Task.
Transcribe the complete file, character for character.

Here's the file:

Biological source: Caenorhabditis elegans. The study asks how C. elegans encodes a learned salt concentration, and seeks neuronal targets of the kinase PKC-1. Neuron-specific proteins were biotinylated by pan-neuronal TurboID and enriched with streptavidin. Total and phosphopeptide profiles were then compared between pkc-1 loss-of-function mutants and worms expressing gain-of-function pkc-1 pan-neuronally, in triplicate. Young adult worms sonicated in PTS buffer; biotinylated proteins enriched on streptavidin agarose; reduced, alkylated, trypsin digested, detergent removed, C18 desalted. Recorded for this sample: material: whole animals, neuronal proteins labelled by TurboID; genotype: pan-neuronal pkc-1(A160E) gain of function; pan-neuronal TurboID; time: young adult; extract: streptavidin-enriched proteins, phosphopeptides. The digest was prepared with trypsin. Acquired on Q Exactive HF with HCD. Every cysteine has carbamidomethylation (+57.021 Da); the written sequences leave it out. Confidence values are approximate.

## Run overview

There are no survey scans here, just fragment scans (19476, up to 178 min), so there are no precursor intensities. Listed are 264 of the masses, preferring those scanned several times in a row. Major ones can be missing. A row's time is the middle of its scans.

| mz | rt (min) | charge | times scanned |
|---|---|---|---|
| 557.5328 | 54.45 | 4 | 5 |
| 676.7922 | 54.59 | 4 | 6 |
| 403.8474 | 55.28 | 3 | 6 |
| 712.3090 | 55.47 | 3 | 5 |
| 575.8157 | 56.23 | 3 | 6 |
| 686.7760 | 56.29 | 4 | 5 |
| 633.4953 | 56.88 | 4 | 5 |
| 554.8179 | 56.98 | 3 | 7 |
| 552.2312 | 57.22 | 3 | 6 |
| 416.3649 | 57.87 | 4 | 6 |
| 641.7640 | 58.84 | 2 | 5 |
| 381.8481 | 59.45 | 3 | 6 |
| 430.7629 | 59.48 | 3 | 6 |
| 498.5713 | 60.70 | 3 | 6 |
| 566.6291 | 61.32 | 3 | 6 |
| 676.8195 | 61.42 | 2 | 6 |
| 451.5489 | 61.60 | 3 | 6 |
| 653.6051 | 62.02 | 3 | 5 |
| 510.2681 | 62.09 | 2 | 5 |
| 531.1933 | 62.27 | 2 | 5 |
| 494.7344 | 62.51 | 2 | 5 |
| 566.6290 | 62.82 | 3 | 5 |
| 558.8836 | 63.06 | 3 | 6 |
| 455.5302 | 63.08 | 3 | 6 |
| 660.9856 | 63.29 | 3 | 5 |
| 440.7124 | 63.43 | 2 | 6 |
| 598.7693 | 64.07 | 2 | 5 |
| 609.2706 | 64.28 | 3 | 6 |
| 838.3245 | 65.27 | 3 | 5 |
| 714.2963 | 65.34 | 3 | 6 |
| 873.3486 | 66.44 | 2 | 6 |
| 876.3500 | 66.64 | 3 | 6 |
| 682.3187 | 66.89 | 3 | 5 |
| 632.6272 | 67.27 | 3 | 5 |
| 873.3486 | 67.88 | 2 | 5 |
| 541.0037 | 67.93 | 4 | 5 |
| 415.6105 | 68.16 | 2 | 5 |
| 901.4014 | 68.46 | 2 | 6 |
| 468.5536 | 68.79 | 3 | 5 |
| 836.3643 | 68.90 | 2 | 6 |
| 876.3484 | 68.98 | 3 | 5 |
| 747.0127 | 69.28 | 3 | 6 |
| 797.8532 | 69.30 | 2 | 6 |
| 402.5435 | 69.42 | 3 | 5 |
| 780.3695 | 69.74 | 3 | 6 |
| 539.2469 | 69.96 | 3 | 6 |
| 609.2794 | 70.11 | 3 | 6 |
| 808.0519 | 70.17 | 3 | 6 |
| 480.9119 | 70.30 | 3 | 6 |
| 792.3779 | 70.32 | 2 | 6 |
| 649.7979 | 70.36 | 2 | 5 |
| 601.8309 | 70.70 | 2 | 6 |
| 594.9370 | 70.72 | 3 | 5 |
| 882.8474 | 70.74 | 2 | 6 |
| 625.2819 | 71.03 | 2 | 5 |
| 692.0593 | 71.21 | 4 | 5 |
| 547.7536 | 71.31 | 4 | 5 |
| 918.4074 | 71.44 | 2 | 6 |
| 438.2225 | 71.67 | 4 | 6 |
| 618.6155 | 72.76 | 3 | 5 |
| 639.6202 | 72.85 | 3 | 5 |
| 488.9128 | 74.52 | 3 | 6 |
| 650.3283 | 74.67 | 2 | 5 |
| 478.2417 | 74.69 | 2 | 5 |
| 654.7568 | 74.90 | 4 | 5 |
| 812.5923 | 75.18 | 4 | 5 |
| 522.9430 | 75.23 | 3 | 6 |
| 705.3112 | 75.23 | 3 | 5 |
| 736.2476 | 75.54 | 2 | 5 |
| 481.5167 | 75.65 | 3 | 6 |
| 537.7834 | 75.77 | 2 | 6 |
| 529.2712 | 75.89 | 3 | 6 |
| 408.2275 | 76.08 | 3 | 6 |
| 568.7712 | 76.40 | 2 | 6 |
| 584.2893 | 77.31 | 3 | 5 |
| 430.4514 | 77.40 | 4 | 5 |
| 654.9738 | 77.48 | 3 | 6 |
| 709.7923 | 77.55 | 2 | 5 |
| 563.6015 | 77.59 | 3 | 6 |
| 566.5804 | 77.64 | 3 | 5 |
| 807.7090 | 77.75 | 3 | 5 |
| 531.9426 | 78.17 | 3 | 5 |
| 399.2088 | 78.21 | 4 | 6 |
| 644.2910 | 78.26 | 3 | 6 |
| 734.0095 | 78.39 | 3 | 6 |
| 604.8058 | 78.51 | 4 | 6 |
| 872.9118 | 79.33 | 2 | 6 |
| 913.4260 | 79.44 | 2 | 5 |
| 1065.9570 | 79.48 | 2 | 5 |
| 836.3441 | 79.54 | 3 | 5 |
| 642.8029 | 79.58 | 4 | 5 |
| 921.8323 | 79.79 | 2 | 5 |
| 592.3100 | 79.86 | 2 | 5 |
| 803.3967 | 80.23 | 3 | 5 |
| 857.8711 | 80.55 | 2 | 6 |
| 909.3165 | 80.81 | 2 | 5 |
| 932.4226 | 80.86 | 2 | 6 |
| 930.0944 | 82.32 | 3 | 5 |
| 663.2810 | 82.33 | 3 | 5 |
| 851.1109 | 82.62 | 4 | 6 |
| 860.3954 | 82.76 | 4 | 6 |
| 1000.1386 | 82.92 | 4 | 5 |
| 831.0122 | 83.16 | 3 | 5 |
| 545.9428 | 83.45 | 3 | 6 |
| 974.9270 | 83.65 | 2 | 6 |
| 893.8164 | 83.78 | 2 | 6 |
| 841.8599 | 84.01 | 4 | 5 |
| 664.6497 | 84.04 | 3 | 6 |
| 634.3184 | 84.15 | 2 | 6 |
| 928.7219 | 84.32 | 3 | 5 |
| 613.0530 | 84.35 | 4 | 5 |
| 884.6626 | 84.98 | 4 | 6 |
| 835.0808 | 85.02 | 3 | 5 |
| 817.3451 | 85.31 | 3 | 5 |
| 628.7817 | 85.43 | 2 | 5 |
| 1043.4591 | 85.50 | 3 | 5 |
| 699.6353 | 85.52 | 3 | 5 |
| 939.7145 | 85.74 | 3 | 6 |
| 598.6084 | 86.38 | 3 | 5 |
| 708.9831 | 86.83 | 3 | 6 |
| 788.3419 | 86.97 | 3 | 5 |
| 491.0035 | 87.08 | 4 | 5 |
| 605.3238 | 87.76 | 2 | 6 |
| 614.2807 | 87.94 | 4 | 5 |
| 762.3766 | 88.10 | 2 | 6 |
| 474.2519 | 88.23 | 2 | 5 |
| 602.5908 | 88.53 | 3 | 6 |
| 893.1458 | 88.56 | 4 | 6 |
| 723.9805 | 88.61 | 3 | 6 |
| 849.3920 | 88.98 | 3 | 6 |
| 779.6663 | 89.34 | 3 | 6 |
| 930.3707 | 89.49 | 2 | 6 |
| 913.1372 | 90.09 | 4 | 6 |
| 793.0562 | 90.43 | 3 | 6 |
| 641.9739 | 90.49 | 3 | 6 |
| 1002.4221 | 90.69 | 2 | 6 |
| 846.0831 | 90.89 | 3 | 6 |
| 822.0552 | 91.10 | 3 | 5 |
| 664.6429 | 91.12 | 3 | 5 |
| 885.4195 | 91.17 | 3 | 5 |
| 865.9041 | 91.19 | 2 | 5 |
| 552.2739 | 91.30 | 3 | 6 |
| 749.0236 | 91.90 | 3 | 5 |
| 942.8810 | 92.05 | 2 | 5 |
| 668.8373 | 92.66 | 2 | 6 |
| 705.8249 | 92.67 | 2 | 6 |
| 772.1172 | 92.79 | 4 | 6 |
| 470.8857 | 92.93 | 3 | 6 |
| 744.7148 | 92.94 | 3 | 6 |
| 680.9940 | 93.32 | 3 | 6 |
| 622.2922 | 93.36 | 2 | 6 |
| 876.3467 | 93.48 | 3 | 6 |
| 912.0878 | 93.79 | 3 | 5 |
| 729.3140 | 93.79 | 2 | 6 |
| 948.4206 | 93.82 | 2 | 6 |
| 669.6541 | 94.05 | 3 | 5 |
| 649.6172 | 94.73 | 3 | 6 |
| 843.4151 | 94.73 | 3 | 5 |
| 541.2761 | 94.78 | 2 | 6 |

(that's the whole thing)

Biological source: Caenorhabditis elegans. The study asks how C. elegans encodes a learned salt concentration, and seeks neuronal targets of the kinase PKC-1. Neuron-specific proteins were biotinylated by pan-neuronal TurboID and enriched with streptavidin. Total and phosphopeptide profiles were then compared between pkc-1 loss-of-function mutants and worms expressing gain-of-function pkc-1 pan-neuronally, in triplicate. Young adult worms sonicated in PTS buffer; biotinylated proteins enriched on streptavidin agarose; reduced, alkylated, trypsin digested, detergent removed, C18 desalted. Recorded for this sample: material: whole animals, neuronal proteins labelled by TurboID; genotype: pan-neuronal pkc-1(A160E) gain of function; pan-neuronal TurboID; time: young adult; extract: streptavidin-enriched proteins, phosphopeptides. The digest was prepared with trypsin. Acquired on Q Exactive HF with HCD. Every cysteine has carbamidomethylation (+57.021 Da); the written sequences leave it out. Confidence values are approximate.

## Run overview

There are no survey scans here, just fragment scans (19476, up to 178 min), so there are no precursor intensities. Listed are 264 of the masses, preferring those scanned several times in a row. Major ones can be missing. A row's time is the middle of its scans.

| mz | rt (min) | charge | times scanned |
|---|---|---|---|
| 557.5328 | 54.45 | 4 | 5 |
| 676.7922 | 54.59 | 4 | 6 |
| 403.8474 | 55.28 | 3 | 6 |
| 712.3090 | 55.47 | 3 | 5 |
| 575.8157 | 56.23 | 3 | 6 |
| 686.7760 | 56.29 | 4 | 5 |
| 633.4953 | 56.88 | 4 | 5 |
| 554.8179 | 56.98 | 3 | 7 |
| 552.2312 | 57.22 | 3 | 6 |
| 416.3649 | 57.87 | 4 | 6 |
| 641.7640 | 58.84 | 2 | 5 |
| 381.8481 | 59.45 | 3 | 6 |
| 430.7629 | 59.48 | 3 | 6 |
| 498.5713 | 60.70 | 3 | 6 |
| 566.6291 | 61.32 | 3 | 6 |
| 676.8195 | 61.42 | 2 | 6 |
| 451.5489 | 61.60 | 3 | 6 |
| 653.6051 | 62.02 | 3 | 5 |
| 510.2681 | 62.09 | 2 | 5 |
| 531.1933 | 62.27 | 2 | 5 |
| 494.7344 | 62.51 | 2 | 5 |
| 566.6290 | 62.82 | 3 | 5 |
| 558.8836 | 63.06 | 3 | 6 |
| 455.5302 | 63.08 | 3 | 6 |
| 660.9856 | 63.29 | 3 | 5 |
| 440.7124 | 63.43 | 2 | 6 |
| 598.7693 | 64.07 | 2 | 5 |
| 609.2706 | 64.28 | 3 | 6 |
| 838.3245 | 65.27 | 3 | 5 |
| 714.2963 | 65.34 | 3 | 6 |
| 873.3486 | 66.44 | 2 | 6 |
| 876.3500 | 66.64 | 3 | 6 |
| 682.3187 | 66.89 | 3 | 5 |
| 632.6272 | 67.27 | 3 | 5 |
| 873.3486 | 67.88 | 2 | 5 |
| 541.0037 | 67.93 | 4 | 5 |
| 415.6105 | 68.16 | 2 | 5 |
| 901.4014 | 68.46 | 2 | 6 |
| 468.5536 | 68.79 | 3 | 5 |
| 836.3643 | 68.90 | 2 | 6 |
| 876.3484 | 68.98 | 3 | 5 |
| 747.0127 | 69.28 | 3 | 6 |
| 797.8532 | 69.30 | 2 | 6 |
| 402.5435 | 69.42 | 3 | 5 |
| 780.3695 | 69.74 | 3 | 6 |
| 539.2469 | 69.96 | 3 | 6 |
| 609.2794 | 70.11 | 3 | 6 |
| 808.0519 | 70.17 | 3 | 6 |
| 480.9119 | 70.30 | 3 | 6 |
| 792.3779 | 70.32 | 2 | 6 |
| 649.7979 | 70.36 | 2 | 5 |
| 601.8309 | 70.70 | 2 | 6 |
| 594.9370 | 70.72 | 3 | 5 |
| 882.8474 | 70.74 | 2 | 6 |
| 625.2819 | 71.03 | 2 | 5 |
| 692.0593 | 71.21 | 4 | 5 |
| 547.7536 | 71.31 | 4 | 5 |
| 918.4074 | 71.44 | 2 | 6 |
| 438.2225 | 71.67 | 4 | 6 |
| 618.6155 | 72.76 | 3 | 5 |
| 639.6202 | 72.85 | 3 | 5 |
| 488.9128 | 74.52 | 3 | 6 |
| 650.3283 | 74.67 | 2 | 5 |
| 478.2417 | 74.69 | 2 | 5 |
| 654.7568 | 74.90 | 4 | 5 |
| 812.5923 | 75.18 | 4 | 5 |
| 522.9430 | 75.23 | 3 | 6 |
| 705.3112 | 75.23 | 3 | 5 |
| 736.2476 | 75.54 | 2 | 5 |
| 481.5167 | 75.65 | 3 | 6 |
| 537.7834 | 75.77 | 2 | 6 |
| 529.2712 | 75.89 | 3 | 6 |
| 408.2275 | 76.08 | 3 | 6 |
| 568.7712 | 76.40 | 2 | 6 |
| 584.2893 | 77.31 | 3 | 5 |
| 430.4514 | 77.40 | 4 | 5 |
| 654.9738 | 77.48 | 3 | 6 |
| 709.7923 | 77.55 | 2 | 5 |
| 563.6015 | 77.59 | 3 | 6 |
| 566.5804 | 77.64 | 3 | 5 |
| 807.7090 | 77.75 | 3 | 5 |
| 531.9426 | 78.17 | 3 | 5 |
| 399.2088 | 78.21 | 4 | 6 |
| 644.2910 | 78.26 | 3 | 6 |
| 734.0095 | 78.39 | 3 | 6 |
| 604.8058 | 78.51 | 4 | 6 |
| 872.9118 | 79.33 | 2 | 6 |
| 913.4260 | 79.44 | 2 | 5 |
| 1065.9570 | 79.48 | 2 | 5 |
| 836.3441 | 79.54 | 3 | 5 |
| 642.8029 | 79.58 | 4 | 5 |
| 921.8323 | 79.79 | 2 | 5 |
| 592.3100 | 79.86 | 2 | 5 |
| 803.3967 | 80.23 | 3 | 5 |
| 857.8711 | 80.55 | 2 | 6 |
| 909.3165 | 80.81 | 2 | 5 |
| 932.4226 | 80.86 | 2 | 6 |
| 930.0944 | 82.32 | 3 | 5 |
| 663.2810 | 82.33 | 3 | 5 |
| 851.1109 | 82.62 | 4 | 6 |
| 860.3954 | 82.76 | 4 | 6 |
| 1000.1386 | 82.92 | 4 | 5 |
| 831.0122 | 83.16 | 3 | 5 |
| 545.9428 | 83.45 | 3 | 6 |
| 974.9270 | 83.65 | 2 | 6 |
| 893.8164 | 83.78 | 2 | 6 |
| 841.8599 | 84.01 | 4 | 5 |
| 664.6497 | 84.04 | 3 | 6 |
| 634.3184 | 84.15 | 2 | 6 |
| 928.7219 | 84.32 | 3 | 5 |
| 613.0530 | 84.35 | 4 | 5 |
| 884.6626 | 84.98 | 4 | 6 |
| 835.0808 | 85.02 | 3 | 5 |
| 817.3451 | 85.31 | 3 | 5 |
| 628.7817 | 85.43 | 2 | 5 |
| 1043.4591 | 85.50 | 3 | 5 |
| 699.6353 | 85.52 | 3 | 5 |
| 939.7145 | 85.74 | 3 | 6 |
| 598.6084 | 86.38 | 3 | 5 |
| 708.9831 | 86.83 | 3 | 6 |
| 788.3419 | 86.97 | 3 | 5 |
| 491.0035 | 87.08 | 4 | 5 |
| 605.3238 | 87.76 | 2 | 6 |
| 614.2807 | 87.94 | 4 | 5 |
| 762.3766 | 88.10 | 2 | 6 |
| 474.2519 | 88.23 | 2 | 5 |
| 602.5908 | 88.53 | 3 | 6 |
| 893.1458 | 88.56 | 4 | 6 |
| 723.9805 | 88.61 | 3 | 6 |
| 849.3920 | 88.98 | 3 | 6 |
| 779.6663 | 89.34 | 3 | 6 |
| 930.3707 | 89.49 | 2 | 6 |
| 913.1372 | 90.09 | 4 | 6 |
| 793.0562 | 90.43 | 3 | 6 |
| 641.9739 | 90.49 | 3 | 6 |
| 1002.4221 | 90.69 | 2 | 6 |
| 846.0831 | 90.89 | 3 | 6 |
| 822.0552 | 91.10 | 3 | 5 |
| 664.6429 | 91.12 | 3 | 5 |
| 885.4195 | 91.17 | 3 | 5 |
| 865.9041 | 91.19 | 2 | 5 |
| 552.2739 | 91.30 | 3 | 6 |
| 749.0236 | 91.90 | 3 | 5 |
| 942.8810 | 92.05 | 2 | 5 |
| 668.8373 | 92.66 | 2 | 6 |
| 705.8249 | 92.67 | 2 | 6 |
| 772.1172 | 92.79 | 4 | 6 |
| 470.8857 | 92.93 | 3 | 6 |
| 744.7148 | 92.94 | 3 | 6 |
| 680.9940 | 93.32 | 3 | 6 |
| 622.2922 | 93.36 | 2 | 6 |
| 876.3467 | 93.48 | 3 | 6 |
| 912.0878 | 93.79 | 3 | 5 |
| 729.3140 | 93.79 | 2 | 6 |
| 948.4206 | 93.82 | 2 | 6 |
| 669.6541 | 94.05 | 3 | 5 |
| 649.6172 | 94.73 | 3 | 6 |
| 843.4151 | 94.73 | 3 | 5 |
| 541.2761 | 94.78 | 2 | 6 |